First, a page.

That Old Black Magic
Strange Angel: The Otherworldly Life of Rocket Scientist John Whiteside Parsons
By George Pendle
368 pp, $25.00 hardcover
Before rocketry was the stuff of science, it fell into the realm of fantasy, gracing the pages of "scientifiction" pulps and books. The idea that a rocket could achieve a controlled flight into space, let alone carry a person, was as outlandish a concept as "magic" being in any way real to the scientific community of the early 20th century.
It is with appropriate irony therefore that of the men who adopted and advanced the discipline of rocket science among the great researchers of the day, a central figure would also associate with noted science fiction writers, Hollywood celebrities and the denizens of Los Angeles' burgeoning occult scene.
Biographer George Pendle skillfully and entertainingly reveals this life of contrasting encounters in "Strange Angel: The Otherworldly Life of Rocket Scientist John Whiteside Parsons".
Parsons, who would later go on to co-found the Aerojet Corporation and the Jet Propulsion Laboratory, was the son of an affluent East Coast family that moved west to settle in the emerging California community of Pasadena in 1913. While describing Parsons childhood, Pendle also explores the growth and development of Southern California during that time — one of several enjoyable tangents that "Angel" takes in revealing the world that shaped Parsons' life.
Together with a school friend, Edward Forman, Parsons would build amateur rockets and launch them in his crater-pocked backyard, developing a trial-and-error approach to the chemistry. When the Stock Market crash of 1929 left his family's fortunes depleted, he abandoned hope of a formal education, taking on odd jobs that furthered his growing passion, including a stint at an explosives factory.
With only a high school diploma to his credit, Parsons' work may have gone largely unnoticed if it hadn't been for a bit of luck and good timing. His and Formans' own rocketry experiments were reaching their limits without the proper mathematical knowledge needed to move them forward when a newspaper headline about the potential for rocket planes led them to the recently established California Institute of Technology campus and a graduate student named Frank Malina.
The trio would form the rocket research group at the Guggenheim Aeronautical Laboratory at the California Institute of Technology (GALCIT) and the basis for Jet Propulsion Laboratory in years to come. Parsons, Forman and Malina, under GALCIT director Theodore von Karmen, would advance rocket science to attract the attention of the government.
Parsons then co-founded the Aerojet Engineering Corporation to apply the technology he and his colleagues developed at Caltech to military tactical applications. Key to their success was his development of a semisolid rocket fuel that could remain stable under changing temperatures, an advancement that would have important contributions toward future missiles and spacecraft.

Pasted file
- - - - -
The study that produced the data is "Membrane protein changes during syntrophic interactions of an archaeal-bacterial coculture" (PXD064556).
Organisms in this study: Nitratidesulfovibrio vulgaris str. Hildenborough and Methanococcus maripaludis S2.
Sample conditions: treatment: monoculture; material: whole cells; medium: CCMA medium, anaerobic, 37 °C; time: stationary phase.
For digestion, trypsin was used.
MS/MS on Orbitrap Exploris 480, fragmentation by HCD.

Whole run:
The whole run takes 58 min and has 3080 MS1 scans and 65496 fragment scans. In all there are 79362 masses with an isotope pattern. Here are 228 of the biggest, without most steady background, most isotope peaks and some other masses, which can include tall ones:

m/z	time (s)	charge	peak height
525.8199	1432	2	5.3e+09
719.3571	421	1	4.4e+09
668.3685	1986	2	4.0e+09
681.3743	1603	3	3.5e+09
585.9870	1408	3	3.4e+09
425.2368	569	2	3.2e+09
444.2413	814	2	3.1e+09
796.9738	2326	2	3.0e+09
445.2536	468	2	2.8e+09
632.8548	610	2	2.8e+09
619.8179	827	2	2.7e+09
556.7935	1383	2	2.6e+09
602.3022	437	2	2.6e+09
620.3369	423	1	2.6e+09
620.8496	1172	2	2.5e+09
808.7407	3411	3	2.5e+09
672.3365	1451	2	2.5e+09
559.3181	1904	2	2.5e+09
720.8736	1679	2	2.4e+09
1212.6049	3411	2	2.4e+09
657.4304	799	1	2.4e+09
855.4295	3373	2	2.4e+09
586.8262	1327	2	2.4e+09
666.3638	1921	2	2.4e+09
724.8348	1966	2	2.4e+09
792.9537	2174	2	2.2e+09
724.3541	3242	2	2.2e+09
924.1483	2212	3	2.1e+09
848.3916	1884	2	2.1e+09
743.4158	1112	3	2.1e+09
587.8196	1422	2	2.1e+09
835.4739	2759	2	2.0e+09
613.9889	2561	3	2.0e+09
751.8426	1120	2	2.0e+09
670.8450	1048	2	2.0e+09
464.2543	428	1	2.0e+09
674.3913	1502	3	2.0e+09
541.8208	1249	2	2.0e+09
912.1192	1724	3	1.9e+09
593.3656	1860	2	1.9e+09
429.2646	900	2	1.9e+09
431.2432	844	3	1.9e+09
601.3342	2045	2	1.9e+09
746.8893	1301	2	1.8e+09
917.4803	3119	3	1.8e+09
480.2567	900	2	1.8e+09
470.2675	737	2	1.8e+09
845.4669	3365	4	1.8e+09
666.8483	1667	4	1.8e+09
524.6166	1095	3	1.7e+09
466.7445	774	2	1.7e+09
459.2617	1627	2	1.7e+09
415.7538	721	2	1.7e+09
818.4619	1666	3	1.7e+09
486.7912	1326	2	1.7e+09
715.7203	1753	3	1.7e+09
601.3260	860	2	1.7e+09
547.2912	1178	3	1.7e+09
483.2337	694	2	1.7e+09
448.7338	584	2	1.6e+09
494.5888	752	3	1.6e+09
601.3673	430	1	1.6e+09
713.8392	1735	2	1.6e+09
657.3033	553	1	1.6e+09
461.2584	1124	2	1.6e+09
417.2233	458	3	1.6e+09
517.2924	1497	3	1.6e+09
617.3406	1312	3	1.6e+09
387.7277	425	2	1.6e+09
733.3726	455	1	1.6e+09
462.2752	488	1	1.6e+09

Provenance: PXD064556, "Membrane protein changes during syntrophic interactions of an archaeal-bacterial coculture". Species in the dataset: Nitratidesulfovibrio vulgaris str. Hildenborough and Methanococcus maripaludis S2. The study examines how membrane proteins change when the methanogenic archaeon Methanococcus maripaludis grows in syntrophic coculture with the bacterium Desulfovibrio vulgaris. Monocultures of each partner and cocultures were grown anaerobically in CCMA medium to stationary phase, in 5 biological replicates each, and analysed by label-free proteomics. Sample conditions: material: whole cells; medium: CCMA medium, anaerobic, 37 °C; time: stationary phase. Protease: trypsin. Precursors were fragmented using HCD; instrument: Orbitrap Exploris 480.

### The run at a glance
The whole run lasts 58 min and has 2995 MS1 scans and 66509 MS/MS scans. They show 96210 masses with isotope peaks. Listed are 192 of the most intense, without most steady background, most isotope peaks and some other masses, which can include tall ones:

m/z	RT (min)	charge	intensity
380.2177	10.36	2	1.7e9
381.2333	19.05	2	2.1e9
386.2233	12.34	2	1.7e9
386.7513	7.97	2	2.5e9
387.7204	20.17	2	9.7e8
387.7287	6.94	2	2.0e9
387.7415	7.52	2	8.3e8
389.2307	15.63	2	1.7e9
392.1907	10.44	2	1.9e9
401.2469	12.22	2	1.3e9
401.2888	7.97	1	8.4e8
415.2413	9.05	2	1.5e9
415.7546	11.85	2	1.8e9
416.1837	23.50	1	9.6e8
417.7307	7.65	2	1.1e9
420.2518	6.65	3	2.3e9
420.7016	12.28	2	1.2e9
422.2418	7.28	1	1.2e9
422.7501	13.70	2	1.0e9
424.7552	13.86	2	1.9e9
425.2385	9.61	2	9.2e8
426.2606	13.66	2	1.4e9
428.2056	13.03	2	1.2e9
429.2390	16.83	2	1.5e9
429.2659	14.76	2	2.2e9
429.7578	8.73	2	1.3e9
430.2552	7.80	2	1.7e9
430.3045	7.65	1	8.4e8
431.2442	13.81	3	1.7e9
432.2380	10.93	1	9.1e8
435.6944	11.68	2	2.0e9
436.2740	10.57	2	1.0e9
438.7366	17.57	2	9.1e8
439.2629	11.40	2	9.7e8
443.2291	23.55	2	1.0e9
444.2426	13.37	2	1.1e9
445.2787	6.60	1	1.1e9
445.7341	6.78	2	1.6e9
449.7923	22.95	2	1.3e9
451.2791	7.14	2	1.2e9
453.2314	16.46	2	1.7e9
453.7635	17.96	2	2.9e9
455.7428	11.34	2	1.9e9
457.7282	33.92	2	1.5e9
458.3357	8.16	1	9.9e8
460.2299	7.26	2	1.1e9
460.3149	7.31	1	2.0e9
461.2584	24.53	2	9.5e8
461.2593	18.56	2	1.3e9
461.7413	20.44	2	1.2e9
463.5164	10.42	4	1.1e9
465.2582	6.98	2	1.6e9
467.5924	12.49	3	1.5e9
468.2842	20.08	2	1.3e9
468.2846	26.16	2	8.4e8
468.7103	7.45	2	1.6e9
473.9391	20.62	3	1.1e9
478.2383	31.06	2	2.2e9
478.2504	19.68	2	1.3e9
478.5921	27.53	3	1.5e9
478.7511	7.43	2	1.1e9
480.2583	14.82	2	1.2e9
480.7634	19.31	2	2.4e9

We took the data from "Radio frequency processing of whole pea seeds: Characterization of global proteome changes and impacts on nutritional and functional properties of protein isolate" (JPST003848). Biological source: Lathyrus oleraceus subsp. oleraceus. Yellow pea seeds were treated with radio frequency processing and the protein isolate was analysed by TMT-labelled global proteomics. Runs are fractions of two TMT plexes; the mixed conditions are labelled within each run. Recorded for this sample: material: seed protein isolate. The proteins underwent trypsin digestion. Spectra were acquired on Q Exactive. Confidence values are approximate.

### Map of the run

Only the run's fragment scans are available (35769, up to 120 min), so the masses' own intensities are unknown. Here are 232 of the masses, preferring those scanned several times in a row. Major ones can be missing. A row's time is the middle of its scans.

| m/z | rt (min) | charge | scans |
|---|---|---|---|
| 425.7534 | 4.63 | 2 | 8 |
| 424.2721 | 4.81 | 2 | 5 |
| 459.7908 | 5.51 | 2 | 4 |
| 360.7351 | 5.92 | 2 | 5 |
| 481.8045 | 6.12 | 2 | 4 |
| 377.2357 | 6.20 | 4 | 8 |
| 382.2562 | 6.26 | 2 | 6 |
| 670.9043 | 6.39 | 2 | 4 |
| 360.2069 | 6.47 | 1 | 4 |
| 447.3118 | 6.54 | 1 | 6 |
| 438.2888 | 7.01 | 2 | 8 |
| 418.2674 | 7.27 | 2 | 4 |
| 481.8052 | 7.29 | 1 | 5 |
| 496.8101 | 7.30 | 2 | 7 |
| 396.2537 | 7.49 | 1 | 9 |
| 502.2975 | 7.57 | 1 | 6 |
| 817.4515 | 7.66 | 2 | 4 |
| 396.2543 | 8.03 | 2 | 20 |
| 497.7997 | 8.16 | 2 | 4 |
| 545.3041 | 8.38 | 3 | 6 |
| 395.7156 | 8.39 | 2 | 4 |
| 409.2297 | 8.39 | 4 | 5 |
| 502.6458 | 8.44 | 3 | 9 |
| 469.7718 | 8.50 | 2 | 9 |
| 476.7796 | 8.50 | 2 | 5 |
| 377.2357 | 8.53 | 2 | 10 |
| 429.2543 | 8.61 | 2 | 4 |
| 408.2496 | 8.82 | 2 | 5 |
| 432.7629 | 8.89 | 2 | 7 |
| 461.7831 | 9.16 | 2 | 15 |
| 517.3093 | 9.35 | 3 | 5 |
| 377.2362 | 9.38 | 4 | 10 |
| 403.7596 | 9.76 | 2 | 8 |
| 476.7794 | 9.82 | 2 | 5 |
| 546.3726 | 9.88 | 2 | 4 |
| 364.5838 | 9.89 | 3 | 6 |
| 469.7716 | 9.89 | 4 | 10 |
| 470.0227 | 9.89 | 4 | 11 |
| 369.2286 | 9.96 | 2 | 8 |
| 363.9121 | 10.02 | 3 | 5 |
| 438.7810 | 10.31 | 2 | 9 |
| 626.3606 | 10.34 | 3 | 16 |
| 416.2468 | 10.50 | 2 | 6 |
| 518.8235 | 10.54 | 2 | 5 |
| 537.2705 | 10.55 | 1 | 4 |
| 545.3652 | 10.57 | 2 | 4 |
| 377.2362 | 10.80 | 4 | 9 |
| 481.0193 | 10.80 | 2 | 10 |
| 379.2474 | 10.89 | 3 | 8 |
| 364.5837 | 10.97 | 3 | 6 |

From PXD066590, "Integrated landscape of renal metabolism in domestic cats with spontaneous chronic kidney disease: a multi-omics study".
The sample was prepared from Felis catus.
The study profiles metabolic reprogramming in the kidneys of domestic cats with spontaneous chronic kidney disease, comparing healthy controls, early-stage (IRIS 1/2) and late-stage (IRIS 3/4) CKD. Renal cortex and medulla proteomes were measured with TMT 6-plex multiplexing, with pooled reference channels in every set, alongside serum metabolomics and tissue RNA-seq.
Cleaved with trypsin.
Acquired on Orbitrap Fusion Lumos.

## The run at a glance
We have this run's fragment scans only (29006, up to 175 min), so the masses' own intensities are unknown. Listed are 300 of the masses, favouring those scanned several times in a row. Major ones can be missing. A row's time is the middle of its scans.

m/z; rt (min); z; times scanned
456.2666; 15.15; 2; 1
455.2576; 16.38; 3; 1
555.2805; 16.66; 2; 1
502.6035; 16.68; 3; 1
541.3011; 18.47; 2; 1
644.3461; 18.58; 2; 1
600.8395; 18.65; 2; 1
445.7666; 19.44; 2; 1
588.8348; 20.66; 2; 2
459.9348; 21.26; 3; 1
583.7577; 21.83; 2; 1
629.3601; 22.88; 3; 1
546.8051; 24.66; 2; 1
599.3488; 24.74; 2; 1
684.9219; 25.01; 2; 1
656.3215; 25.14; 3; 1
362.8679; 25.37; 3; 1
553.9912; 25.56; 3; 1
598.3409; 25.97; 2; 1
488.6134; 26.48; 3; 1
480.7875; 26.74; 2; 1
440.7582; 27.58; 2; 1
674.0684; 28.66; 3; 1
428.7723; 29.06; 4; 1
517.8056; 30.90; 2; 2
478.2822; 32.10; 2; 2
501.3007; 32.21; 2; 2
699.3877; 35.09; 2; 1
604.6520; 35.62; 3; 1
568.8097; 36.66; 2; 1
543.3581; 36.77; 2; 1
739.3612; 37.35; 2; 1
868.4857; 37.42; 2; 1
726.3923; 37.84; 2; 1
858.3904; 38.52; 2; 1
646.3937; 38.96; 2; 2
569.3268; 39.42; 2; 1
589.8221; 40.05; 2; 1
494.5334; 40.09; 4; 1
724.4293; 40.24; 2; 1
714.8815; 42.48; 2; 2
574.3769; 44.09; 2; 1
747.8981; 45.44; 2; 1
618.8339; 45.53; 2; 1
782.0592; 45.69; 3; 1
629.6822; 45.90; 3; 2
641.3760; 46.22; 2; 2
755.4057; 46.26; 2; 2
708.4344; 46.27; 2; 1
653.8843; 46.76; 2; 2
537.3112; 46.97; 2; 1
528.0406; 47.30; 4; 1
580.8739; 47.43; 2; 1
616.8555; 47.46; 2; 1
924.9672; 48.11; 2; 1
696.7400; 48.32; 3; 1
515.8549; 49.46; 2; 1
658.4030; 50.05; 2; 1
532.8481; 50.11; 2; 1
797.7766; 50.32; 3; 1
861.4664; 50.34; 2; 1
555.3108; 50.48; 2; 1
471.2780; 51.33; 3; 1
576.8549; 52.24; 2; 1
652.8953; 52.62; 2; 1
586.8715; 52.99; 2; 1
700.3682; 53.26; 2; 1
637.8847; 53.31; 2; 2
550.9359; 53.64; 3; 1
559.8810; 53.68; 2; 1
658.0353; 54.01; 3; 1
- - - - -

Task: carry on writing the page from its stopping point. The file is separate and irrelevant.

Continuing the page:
To most, the idea that someone so deeply involved in the scientific process as Parsons could be also a believer in the validity of magic and the occult would be unthinkable. To Parsons though, as described by Pendle, they were "two sides of the same coin."
A follower of the English magician Aleister Crowley, Parsons joined occultists in sexual rituals and animal sacrifices as he sought to apply his knowledge of chemicals to solving the mystery of magic as he did to conquering rocketry.
Ultimately, Parsons found himself forced out of the modern rocketry movement as the government's interest in his work progressed past the need or desire for self-taught and trained outsiders such as himself. Parsons died of wounds received following an explosion in his garage. At the time he was mixing chemicals in preparation for a Hollywood special effect, one of the only jobs he could find.
Headlines proclaiming Parsons a rocket scientist killed tragically in an explosion soon gave way to more sensational banners exposing his occultist alter ego.
Pendle's "Strange Angel" has cover art and a title that would seem closer to the sensational tabloid headlines of the 1950s, yet the book delivers a solid history of the beginnings of American rocketry. He captures Parsons' life while exploring the local and influential landscapes of politics, Hollywood and even the lives of the affluent neighbors along Parsons' home drive.
A journalist for the Times in London and the Financial Times, Pendle adeptly translates Parsons' technical developments into language the layman can understand and appreciate. It is the chapters that deal with the occult that can sometimes lose the reader. Whereas the rocketry chapters tell a story that invite the reader in, the world of the occult — perhaps by its very nature — serve to alienate.
"Strange Angel" brings life to a pioneer otherwise relegated to the footnotes of history — not because his accomplishments weren't noteworthy but because John Whiteside Parsons' other life was too distracting.